Now that is a pretty strong statement.  But it is a very real statement.  None of those reasons matter!  Let me tell you why.

In my opinion, the principle of being prepared may just be the simple principle of being so committed to reach the goal (whatever that might be for you) that you will study, find resources, share resources with others, be enthused, and try and try again.  Consistency, even with a small, small amount will eventually add up!

It has been my constant experience and that of my family, that over the years as we have struggled to be prepared, even when there was no visible money, even when there was no visible pantry space, no seemingly possible ways or means to obtain the commodities needed to fill our shelves  …  “preparedness” always happened. Being prepared became a way of life.  Finding sales to stretch one dollar to five-dollars’ worth of buying power happened.  Learning to glean fields while living in the middle of LA, CA happened.  Friends who would share special deals that they received happened.  On and on the miracles followed.  Not the parting of the sea for us, just seemingly slowly, seemingly impossible, until when one of our many crises and personal disasters descended we were always able to provide for our family.  Our shelves were full enough to take care of us at each particular time.  (Enough is a critical term that you need to understand.  I’ll write more about it later.)

When you are doing the very best you can with the resources you have to be prepared, just hang in there, keep trying and realize that when the time comes to be scared or a disaster descends, you will have the ability to get through.

In an article about preparedness this may sound like sermon #3. It is!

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8 Comments on "Real People Do Get Scared!"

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  1. stevenswilkins says:

    Real People Do Get Scared! then those Real People Do Survive. it’s been proven to be true. many times over.

    • f jacobs says:

      I have been in and around several natural disasters (medivac nurse for 14 yrs) and you never stop being fearful, but your preparedness gives you the skills to be able to still move & do what you can. (I still think the earth moving under me is the one that makes me most fearfull, beause you realize you have NO control) i still remember being in an earthquake in Kobe Japan as a young child, and can still to this day, see the waves the air makes when the earth moves in certain ways! And believe me I couldnt move, I just felt like an ant hanging on the the ground for all I was worth! When a disaster is happening we cope in many ways both b4, during and after.(once you learn this) It will help you learn how (for y it was your verbal self directing) to function/cope & use it as an advantage. This is all part of why we prepare. Thank you for sharing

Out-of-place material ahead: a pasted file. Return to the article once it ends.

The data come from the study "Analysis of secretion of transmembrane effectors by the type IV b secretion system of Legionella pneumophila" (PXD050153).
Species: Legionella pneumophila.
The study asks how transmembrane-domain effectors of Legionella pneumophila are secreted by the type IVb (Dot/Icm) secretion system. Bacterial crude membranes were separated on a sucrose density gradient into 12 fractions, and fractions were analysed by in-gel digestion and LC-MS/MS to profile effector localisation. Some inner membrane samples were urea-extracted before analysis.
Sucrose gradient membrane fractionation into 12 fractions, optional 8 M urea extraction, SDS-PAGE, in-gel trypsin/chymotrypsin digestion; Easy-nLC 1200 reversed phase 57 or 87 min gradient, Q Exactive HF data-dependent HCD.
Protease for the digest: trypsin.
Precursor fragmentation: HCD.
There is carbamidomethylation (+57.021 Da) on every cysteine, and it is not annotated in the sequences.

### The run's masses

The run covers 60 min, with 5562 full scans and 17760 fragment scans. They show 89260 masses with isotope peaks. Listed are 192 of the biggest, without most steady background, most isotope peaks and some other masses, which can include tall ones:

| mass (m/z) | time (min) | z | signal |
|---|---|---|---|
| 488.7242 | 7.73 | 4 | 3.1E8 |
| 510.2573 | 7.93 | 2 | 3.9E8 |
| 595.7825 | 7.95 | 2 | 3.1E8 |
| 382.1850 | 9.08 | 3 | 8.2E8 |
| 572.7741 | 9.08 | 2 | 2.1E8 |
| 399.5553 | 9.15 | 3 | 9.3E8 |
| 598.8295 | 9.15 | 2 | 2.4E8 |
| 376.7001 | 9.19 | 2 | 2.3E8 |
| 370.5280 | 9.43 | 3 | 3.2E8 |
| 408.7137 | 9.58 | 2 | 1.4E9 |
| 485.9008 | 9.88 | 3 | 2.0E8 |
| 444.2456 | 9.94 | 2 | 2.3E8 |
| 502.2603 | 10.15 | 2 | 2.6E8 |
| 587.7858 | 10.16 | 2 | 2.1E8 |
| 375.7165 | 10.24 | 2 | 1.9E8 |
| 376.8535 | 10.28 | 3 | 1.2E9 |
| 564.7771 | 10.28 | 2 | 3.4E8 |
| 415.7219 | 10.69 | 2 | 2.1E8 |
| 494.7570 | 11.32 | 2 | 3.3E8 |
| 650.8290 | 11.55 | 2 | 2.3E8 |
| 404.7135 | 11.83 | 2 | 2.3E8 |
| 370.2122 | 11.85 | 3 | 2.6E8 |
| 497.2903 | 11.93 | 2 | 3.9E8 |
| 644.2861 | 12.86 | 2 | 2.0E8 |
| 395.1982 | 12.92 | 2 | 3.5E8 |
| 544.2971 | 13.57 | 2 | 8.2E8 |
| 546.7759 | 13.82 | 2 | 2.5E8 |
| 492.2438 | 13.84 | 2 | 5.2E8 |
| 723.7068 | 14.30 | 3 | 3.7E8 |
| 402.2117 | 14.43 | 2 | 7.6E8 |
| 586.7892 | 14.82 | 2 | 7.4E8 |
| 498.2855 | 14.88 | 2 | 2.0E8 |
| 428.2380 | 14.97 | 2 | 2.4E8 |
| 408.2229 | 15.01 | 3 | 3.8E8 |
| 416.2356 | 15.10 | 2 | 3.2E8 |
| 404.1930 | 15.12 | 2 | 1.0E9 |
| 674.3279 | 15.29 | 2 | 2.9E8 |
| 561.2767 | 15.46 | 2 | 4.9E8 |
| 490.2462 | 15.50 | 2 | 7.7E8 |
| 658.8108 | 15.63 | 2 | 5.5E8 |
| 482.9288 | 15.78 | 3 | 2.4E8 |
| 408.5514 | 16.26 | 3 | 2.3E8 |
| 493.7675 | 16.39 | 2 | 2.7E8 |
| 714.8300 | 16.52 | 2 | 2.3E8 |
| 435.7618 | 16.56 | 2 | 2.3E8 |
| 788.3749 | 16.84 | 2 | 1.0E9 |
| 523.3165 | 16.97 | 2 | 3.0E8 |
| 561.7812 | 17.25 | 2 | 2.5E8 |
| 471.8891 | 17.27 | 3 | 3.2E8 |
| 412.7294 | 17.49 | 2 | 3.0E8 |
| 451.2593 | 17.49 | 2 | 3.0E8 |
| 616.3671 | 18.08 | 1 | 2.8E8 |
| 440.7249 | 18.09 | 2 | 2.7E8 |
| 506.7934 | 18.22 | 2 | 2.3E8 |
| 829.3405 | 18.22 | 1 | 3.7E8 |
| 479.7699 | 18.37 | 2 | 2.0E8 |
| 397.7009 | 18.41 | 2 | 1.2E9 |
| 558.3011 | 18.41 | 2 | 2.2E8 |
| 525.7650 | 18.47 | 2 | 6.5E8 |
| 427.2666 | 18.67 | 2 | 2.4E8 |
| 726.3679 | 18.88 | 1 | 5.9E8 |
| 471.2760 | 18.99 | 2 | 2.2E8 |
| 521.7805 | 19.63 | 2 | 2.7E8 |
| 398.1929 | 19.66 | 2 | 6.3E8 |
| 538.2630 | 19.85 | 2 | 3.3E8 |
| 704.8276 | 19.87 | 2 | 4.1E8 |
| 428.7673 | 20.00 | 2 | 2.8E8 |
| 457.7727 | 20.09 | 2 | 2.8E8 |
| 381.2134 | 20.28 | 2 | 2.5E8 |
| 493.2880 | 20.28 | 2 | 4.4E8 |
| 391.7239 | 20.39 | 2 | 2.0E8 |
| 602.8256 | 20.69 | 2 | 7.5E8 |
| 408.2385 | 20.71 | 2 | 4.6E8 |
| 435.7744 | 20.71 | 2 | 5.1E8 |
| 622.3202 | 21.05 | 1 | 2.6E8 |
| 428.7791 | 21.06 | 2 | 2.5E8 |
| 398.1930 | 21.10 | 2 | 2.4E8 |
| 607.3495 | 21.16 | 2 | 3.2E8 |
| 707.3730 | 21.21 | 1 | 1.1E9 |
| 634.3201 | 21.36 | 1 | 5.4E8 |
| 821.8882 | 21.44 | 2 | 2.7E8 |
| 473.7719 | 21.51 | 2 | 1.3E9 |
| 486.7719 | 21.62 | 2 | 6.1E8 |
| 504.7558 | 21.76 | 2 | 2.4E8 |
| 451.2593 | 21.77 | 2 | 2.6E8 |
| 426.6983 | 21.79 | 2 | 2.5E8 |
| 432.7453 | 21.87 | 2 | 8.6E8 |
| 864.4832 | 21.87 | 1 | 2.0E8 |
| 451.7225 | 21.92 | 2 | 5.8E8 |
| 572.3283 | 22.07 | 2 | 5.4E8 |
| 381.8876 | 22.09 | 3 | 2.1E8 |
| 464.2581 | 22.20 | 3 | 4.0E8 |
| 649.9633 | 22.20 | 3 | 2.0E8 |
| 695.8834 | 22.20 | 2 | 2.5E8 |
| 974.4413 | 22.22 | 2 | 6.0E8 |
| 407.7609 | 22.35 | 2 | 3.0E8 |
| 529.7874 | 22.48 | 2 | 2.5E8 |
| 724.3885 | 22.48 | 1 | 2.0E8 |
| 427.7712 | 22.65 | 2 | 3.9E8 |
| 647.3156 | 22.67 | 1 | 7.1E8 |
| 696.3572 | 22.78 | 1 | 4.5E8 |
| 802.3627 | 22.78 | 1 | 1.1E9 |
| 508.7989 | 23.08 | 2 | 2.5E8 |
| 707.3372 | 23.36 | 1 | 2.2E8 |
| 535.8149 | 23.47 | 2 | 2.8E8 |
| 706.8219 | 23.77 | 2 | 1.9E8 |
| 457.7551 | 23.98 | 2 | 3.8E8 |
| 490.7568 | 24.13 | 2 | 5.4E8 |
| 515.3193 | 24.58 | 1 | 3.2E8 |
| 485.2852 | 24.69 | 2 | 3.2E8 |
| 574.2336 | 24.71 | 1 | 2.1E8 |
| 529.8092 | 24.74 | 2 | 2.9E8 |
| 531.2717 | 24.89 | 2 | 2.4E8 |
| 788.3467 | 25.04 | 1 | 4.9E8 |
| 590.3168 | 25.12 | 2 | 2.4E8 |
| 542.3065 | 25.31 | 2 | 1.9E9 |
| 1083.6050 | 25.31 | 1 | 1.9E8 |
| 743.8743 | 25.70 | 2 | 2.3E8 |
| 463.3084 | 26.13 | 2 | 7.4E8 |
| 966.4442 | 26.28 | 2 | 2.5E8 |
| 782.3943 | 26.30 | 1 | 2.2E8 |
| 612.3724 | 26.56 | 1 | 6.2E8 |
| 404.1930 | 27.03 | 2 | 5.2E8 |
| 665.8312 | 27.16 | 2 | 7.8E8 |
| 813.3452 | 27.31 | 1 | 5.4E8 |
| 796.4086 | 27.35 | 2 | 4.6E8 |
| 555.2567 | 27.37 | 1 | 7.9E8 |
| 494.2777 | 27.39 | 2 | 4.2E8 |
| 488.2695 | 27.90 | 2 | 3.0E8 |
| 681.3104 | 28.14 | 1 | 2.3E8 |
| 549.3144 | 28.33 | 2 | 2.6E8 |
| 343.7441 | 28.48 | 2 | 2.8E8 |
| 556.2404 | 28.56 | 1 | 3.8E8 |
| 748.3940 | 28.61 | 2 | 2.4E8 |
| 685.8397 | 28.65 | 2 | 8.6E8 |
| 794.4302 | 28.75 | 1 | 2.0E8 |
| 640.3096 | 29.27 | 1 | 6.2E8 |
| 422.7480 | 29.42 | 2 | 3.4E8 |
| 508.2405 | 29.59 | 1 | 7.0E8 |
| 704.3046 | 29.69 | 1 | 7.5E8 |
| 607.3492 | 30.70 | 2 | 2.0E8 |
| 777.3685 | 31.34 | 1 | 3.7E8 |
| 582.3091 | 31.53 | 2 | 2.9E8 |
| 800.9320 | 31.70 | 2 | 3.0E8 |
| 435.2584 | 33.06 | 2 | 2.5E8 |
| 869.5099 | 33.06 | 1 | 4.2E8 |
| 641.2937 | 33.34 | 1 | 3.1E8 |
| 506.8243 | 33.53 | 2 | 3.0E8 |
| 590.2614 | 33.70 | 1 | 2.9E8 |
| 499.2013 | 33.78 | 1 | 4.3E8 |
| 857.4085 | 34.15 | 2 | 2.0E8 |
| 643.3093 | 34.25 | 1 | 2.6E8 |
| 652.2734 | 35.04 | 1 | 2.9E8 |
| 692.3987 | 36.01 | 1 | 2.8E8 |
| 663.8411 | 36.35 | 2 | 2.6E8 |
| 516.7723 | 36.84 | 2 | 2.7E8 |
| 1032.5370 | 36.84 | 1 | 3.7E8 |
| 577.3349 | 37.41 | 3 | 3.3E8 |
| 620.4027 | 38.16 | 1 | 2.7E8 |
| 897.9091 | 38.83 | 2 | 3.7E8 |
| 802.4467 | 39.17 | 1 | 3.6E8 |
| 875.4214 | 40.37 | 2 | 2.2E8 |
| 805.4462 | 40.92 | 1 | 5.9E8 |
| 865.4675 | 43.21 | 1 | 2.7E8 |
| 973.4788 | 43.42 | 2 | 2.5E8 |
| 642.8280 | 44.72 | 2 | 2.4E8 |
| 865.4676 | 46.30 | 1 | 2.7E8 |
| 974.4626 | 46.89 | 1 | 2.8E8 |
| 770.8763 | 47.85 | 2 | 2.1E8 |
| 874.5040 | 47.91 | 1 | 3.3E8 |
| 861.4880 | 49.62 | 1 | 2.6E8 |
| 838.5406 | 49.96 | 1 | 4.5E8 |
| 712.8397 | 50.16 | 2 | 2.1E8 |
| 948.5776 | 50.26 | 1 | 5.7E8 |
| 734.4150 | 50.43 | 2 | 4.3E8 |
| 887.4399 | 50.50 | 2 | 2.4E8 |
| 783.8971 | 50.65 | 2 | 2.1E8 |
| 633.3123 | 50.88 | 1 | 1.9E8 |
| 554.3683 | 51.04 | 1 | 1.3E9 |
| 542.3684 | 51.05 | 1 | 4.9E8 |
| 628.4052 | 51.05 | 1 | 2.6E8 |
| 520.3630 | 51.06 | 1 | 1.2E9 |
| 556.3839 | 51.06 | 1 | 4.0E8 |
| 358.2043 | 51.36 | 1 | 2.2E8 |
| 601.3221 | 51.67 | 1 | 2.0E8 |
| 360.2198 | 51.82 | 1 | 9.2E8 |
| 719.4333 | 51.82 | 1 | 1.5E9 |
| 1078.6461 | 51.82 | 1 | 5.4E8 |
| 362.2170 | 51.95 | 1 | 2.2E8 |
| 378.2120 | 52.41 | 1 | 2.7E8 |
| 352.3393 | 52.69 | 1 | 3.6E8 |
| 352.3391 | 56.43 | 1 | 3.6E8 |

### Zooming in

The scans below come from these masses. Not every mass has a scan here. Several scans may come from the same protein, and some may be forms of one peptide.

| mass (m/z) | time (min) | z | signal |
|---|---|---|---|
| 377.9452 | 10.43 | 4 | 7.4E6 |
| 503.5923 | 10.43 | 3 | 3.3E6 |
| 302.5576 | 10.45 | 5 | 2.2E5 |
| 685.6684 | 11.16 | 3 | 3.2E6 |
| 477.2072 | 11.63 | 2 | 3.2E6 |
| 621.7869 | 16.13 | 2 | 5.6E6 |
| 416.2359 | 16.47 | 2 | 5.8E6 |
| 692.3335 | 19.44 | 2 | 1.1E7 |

2. I was in San Bernardino during Northridge, Big Bear/ Landers and other assorted shakers, there is no way to mentally prepare for the rocking and rolling of good old earth! LOL I was in the doorway, trying not to scream and the dogs were under the coffee table. It all worked out ok but it took an awful lot of “self-discussion” to get things settled down in my own head to turn off the gas and get to a safer place. My inner ear is still screwy because of those quakes. You offer some really good advise, thank you for taking the time to write the article!

  3. Charles Hill says:

    We don’t prep because we’re afraid. We prep so we don’t have to be afraid!

  4. Charles Hill says:

    No matter how preppared you think you are, your never ready to deal with a disaster. However; “it’s only an emergency the first time it happens, after that, it’s just an inconvienance”